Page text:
The Minefield that is Weaning!

baby food for weaning

Ahhh, weaning, that time of babyhood that you either love or hate. It’s funny when you see people who just simply cannot wait to start feeding their babies. I’m always over here like, reeeallly?! You do know that means much more mess, so much more planning, bigger poos and never leaving the house just with your boobs or bottle? Yeah, I’m not the biggest fan of this process.

And of course, with weaning comes the next battlefield for a debate… sigh.

 

Puree or baby led?

Shop bought jars or blending up your own? To be honest, it does. Not. Matter. You do what is best for you. I bought jars of puree for Jake because I was scared of him choking and it was easy for me. I had a friend who would blend up her own and freeze it in ice cube trays to be prepared. I knew of somebody else who cooked up proper homely meals and let her baby eat as they all did. 

And guess what? Every single of one of them has turned out absolutely fine!

It is hard enough battling the tiredness, juggling your time between housework and baby groups, getting them down for naps, working out routines, without having to worry about whether or not you are being judged for the way you choose to wean. Oh and you CAN do a bit of both, there is no rule that says it is one or the other just go with your baby’s flow.

 

I’ve heard it all before…

Oh and don’t get me started on the “in my day” commenters. Believe me, just nod along, nod along… You don’t have to do what anybody else suggests and there really is no need to debate it with them, it’s a waste of your precious energy!

 

Wean when they are ready…

The biggest question that seems to crop up is WHEN to wean. Oh, the opinions, oh the ‘experts’. All I can say is that every baby is different. Just because your mate weaned early doesn’t mean that you need to or that your baby is ready etc. Each parent may have their own reason for doing it at a different time which I will talk about in a mo. Just in case you didn’t know the basic guidelines for weaning are:

Baby is able to sit

Baby has good head control

Baby is 6 months old

Baby is showing signs of wanting to eat

Baby has a good swallow reflex 

 

However, a parent may have medical reasons for weaning earlier than these statements suggest. Factors that can affect baby weaning can range from reflux and colic issues to prematurity or failure to put on weight. 

All of these guidelines are contraindicated if say your baby is premature, as mine is. Most premature babies take longer to sit up because their core muscles do not function as well as full-term babies. The same goes for their head control. The parent may be advised to wean earlier for medical reasons and don’t forget the fact that a premature baby at 6 months isn’t actually really 6 months! As William was 8 weeks early he would have ‘technically’ been 4 months when I started weaning but you can’t expect the baby to be made to wait until their corrected age as some may have been born months early (hope that makes sense?) So, if you see a baby being propped up to eat, a baby laying down to feed or one that looks very young, you may feel that huge urge to judge but there may be factors you just don’t know about (take note those Mums who shamed a poor preemie Mum in a BLW weaning group recently, you may not know the whole story!)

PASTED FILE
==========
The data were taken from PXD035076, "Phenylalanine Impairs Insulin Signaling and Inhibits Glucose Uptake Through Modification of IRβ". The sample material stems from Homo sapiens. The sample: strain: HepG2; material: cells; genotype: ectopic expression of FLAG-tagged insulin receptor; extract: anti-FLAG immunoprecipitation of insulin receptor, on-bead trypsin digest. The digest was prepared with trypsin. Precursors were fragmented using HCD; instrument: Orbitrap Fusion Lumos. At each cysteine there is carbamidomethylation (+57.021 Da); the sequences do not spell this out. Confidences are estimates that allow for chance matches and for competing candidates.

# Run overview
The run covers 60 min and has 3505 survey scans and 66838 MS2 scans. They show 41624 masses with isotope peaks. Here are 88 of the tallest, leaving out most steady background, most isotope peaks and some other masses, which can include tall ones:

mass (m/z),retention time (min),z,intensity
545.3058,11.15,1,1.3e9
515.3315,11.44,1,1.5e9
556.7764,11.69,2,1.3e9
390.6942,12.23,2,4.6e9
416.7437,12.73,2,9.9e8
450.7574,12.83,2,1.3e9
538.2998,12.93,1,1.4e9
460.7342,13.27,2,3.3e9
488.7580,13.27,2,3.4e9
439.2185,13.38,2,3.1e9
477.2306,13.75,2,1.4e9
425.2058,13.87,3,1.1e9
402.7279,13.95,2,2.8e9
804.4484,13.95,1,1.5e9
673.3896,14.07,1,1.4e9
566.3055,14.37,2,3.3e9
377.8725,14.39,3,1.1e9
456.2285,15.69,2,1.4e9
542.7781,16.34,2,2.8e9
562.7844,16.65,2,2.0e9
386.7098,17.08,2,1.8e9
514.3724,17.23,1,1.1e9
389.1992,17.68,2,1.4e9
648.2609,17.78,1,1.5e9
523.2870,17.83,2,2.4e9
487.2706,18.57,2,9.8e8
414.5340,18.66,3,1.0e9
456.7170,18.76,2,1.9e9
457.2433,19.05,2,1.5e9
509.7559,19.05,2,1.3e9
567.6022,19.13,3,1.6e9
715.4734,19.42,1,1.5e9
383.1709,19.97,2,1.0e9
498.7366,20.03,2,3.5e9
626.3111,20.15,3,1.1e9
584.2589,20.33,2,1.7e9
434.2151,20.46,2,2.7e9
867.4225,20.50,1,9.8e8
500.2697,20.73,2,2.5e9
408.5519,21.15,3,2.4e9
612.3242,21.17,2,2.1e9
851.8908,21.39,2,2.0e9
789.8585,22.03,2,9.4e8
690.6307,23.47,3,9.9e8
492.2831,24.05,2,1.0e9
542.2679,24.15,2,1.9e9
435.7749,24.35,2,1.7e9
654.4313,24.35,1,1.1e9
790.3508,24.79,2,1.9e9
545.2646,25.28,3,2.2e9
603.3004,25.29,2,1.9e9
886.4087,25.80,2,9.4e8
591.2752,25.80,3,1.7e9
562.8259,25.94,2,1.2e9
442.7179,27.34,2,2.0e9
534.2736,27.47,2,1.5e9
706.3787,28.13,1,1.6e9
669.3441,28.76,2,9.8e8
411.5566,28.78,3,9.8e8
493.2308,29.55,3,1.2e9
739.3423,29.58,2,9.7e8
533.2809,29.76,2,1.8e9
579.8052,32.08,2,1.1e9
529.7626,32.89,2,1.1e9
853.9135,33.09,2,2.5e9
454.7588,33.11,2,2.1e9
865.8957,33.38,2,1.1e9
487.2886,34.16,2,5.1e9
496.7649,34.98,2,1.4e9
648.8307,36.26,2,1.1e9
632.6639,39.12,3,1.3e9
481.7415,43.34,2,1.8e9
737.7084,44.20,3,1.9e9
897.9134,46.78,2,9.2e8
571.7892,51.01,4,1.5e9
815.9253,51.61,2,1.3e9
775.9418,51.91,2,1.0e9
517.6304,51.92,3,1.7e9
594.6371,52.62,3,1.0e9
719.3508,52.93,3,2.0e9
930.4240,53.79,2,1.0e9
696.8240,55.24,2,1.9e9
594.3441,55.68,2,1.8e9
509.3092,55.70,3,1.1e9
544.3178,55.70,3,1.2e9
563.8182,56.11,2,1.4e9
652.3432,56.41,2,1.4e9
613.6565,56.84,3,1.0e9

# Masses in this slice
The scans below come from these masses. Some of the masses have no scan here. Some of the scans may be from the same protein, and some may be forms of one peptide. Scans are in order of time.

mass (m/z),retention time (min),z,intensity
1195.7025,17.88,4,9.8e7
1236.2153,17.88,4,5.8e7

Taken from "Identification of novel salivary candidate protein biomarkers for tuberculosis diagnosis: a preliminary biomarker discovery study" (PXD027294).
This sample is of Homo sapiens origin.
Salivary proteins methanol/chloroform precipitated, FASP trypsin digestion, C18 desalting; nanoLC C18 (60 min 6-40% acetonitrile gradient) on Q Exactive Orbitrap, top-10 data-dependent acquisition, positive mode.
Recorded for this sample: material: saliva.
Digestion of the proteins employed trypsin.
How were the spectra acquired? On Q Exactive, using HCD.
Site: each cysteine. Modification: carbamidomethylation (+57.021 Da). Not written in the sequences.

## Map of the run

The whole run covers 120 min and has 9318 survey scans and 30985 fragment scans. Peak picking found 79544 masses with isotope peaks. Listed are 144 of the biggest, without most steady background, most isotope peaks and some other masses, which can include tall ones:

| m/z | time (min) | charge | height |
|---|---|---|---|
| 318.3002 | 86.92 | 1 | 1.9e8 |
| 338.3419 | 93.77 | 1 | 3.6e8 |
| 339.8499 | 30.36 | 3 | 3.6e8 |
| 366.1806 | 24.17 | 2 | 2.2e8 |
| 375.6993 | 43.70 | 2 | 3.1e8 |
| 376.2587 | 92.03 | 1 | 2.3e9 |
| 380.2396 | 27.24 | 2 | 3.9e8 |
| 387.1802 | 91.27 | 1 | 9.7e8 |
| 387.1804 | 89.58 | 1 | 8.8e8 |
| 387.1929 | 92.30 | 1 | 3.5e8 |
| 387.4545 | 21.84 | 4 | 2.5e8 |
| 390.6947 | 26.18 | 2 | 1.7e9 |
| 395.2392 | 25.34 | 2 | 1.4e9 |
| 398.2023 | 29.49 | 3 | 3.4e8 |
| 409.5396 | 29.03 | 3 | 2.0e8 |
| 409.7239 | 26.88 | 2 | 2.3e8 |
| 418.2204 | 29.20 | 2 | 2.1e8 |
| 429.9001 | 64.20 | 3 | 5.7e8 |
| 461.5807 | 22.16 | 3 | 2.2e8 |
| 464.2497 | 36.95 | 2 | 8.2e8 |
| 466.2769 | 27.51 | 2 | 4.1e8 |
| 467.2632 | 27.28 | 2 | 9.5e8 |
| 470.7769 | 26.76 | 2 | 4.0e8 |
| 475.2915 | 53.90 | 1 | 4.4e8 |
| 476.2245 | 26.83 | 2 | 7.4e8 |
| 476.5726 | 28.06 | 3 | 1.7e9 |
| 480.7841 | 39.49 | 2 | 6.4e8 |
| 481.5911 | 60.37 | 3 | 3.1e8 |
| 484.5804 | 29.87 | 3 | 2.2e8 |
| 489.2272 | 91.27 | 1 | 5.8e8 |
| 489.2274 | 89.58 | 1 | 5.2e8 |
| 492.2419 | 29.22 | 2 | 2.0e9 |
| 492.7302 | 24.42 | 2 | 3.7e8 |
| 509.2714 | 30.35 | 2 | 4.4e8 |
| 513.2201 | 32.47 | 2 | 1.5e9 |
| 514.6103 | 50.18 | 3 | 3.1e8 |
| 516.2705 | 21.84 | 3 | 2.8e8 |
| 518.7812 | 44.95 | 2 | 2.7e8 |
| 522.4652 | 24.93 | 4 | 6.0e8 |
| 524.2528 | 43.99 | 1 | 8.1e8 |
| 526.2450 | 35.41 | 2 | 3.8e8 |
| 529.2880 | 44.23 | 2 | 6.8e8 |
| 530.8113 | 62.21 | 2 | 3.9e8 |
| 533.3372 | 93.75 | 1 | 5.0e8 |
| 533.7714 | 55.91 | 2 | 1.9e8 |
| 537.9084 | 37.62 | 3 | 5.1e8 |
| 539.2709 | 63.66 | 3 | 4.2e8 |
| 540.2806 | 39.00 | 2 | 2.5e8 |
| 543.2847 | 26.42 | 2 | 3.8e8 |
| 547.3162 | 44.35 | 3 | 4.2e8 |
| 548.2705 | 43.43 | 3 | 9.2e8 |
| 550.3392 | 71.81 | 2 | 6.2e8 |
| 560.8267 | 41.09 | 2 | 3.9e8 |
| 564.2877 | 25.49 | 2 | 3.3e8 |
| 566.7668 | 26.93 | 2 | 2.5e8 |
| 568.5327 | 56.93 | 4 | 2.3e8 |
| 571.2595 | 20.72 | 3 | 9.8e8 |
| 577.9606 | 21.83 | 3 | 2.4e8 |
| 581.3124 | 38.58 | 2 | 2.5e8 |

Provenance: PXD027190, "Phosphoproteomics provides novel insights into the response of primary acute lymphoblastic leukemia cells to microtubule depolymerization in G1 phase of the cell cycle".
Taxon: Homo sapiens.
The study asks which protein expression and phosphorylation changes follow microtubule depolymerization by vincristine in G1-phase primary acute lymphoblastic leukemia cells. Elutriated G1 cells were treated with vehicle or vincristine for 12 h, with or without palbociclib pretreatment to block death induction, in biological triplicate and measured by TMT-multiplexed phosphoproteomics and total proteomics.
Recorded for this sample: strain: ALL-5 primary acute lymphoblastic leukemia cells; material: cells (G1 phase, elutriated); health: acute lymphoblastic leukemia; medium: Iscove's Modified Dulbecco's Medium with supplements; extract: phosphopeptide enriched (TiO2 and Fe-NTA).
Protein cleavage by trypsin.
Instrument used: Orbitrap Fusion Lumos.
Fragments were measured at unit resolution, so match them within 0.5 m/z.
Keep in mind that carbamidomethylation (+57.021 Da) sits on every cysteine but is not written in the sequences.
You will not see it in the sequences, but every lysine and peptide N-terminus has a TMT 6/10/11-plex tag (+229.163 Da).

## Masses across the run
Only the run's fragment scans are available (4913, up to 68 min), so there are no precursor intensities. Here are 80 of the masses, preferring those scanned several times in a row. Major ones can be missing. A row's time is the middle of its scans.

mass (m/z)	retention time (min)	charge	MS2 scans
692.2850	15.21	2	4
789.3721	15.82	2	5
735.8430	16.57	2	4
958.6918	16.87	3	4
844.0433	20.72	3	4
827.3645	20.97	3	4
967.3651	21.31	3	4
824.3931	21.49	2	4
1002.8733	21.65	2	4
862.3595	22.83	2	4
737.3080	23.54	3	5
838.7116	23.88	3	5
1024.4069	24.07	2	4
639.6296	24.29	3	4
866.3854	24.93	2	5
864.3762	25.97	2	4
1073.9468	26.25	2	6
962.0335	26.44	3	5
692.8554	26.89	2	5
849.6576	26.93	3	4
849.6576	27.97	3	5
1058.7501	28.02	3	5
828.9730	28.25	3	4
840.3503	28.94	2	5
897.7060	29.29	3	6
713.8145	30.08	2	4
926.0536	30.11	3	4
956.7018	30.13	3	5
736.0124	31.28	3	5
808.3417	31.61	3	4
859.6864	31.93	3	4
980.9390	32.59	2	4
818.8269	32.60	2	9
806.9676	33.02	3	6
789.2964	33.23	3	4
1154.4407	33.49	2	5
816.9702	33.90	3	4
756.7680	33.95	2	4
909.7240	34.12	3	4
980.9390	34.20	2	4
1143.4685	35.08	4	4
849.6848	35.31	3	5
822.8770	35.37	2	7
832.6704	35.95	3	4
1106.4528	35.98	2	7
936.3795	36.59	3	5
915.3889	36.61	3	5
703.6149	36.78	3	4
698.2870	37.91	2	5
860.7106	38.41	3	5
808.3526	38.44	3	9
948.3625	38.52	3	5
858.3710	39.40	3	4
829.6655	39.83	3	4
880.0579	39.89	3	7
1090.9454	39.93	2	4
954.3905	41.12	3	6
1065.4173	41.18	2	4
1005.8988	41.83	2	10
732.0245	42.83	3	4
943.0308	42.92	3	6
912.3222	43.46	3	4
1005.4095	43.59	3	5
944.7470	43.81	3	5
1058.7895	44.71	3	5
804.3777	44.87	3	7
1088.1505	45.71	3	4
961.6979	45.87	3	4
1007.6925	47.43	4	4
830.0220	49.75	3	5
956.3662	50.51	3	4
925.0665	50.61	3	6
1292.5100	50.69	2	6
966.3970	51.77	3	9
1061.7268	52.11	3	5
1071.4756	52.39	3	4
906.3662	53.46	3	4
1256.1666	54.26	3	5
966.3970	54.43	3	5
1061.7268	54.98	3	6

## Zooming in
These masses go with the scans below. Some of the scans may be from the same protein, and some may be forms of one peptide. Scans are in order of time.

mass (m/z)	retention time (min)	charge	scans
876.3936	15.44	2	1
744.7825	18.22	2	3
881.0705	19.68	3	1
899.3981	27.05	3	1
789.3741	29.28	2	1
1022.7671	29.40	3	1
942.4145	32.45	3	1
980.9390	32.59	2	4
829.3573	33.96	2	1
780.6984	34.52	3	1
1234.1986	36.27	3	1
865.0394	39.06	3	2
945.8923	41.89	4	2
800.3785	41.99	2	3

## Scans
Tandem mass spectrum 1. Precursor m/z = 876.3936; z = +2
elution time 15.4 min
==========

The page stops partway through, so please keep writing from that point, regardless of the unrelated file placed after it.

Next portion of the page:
baby eating wearing a messy me bib

 

All I can say is do what is best for your baby. If you are unsure about when to wean, what to give, whether to go with purees or BLW speak to a medical professional- your health visitor is usually your first port of call but if you want another opinion or if you have worries just book in to speak to your GP or Paediatrician. The only concern I ever have is when somebody chooses to wean early without getting medical advice purely because of the risk of choking, their gut not being developed enough for food, allergies running in the family and so on. Even Annabel Karmel who openly advises that weaning can start from 17 weeks states that there may be exceptions even to her rule and she provides some very sound advice:

“Every baby is an individual so keep an eye on your baby and look out for clues that they are ready to wean. Babies who are not ready will not be able to swallow and will push their food back out”

“It is very important to remember when starting your baby on solids, that milk is the best and most natural food for growing babies, and it contains all the nutrients your baby needs to grow. I would encourage mothers to give breastfeeding a try. Apart from the emotional benefits, breast milk contains antibodies that will help protect infants from infection.”

“Babies should be given breast or formula milk for the whole of the first year… However, once your baby reaches six months, whole cow’s milk can be used in cooking or with cereal when weaning but continue to give breast milk or formula as your baby’s main drink for the whole of the first year.”

“If there is a history of allergy in your family it is best to breastfeed exclusively for six months before introducing solids”.

 

But I want my baby to sleep…

Weaning is also not about ‘getting your baby to sleep through the night’. Yes, some babies are more hungry than others but food or juice (sigh, yes I read this in a group recently. No the baby juice in the baby food aisle will not fill your baby up more than milk does) is not necessarily the answer especially if they are still very, very young. Up their milk intake, speak to your HV and also take into account that growth spurts happen, with a big one around 12 weeks, but they do pass and that appetite does become satisfied again. Weaning is simply about moving on to food once your baby is ready.

 

But as I say, just follow your baby’s cues and work your way through that minefield the best way you know how.

 

Em xx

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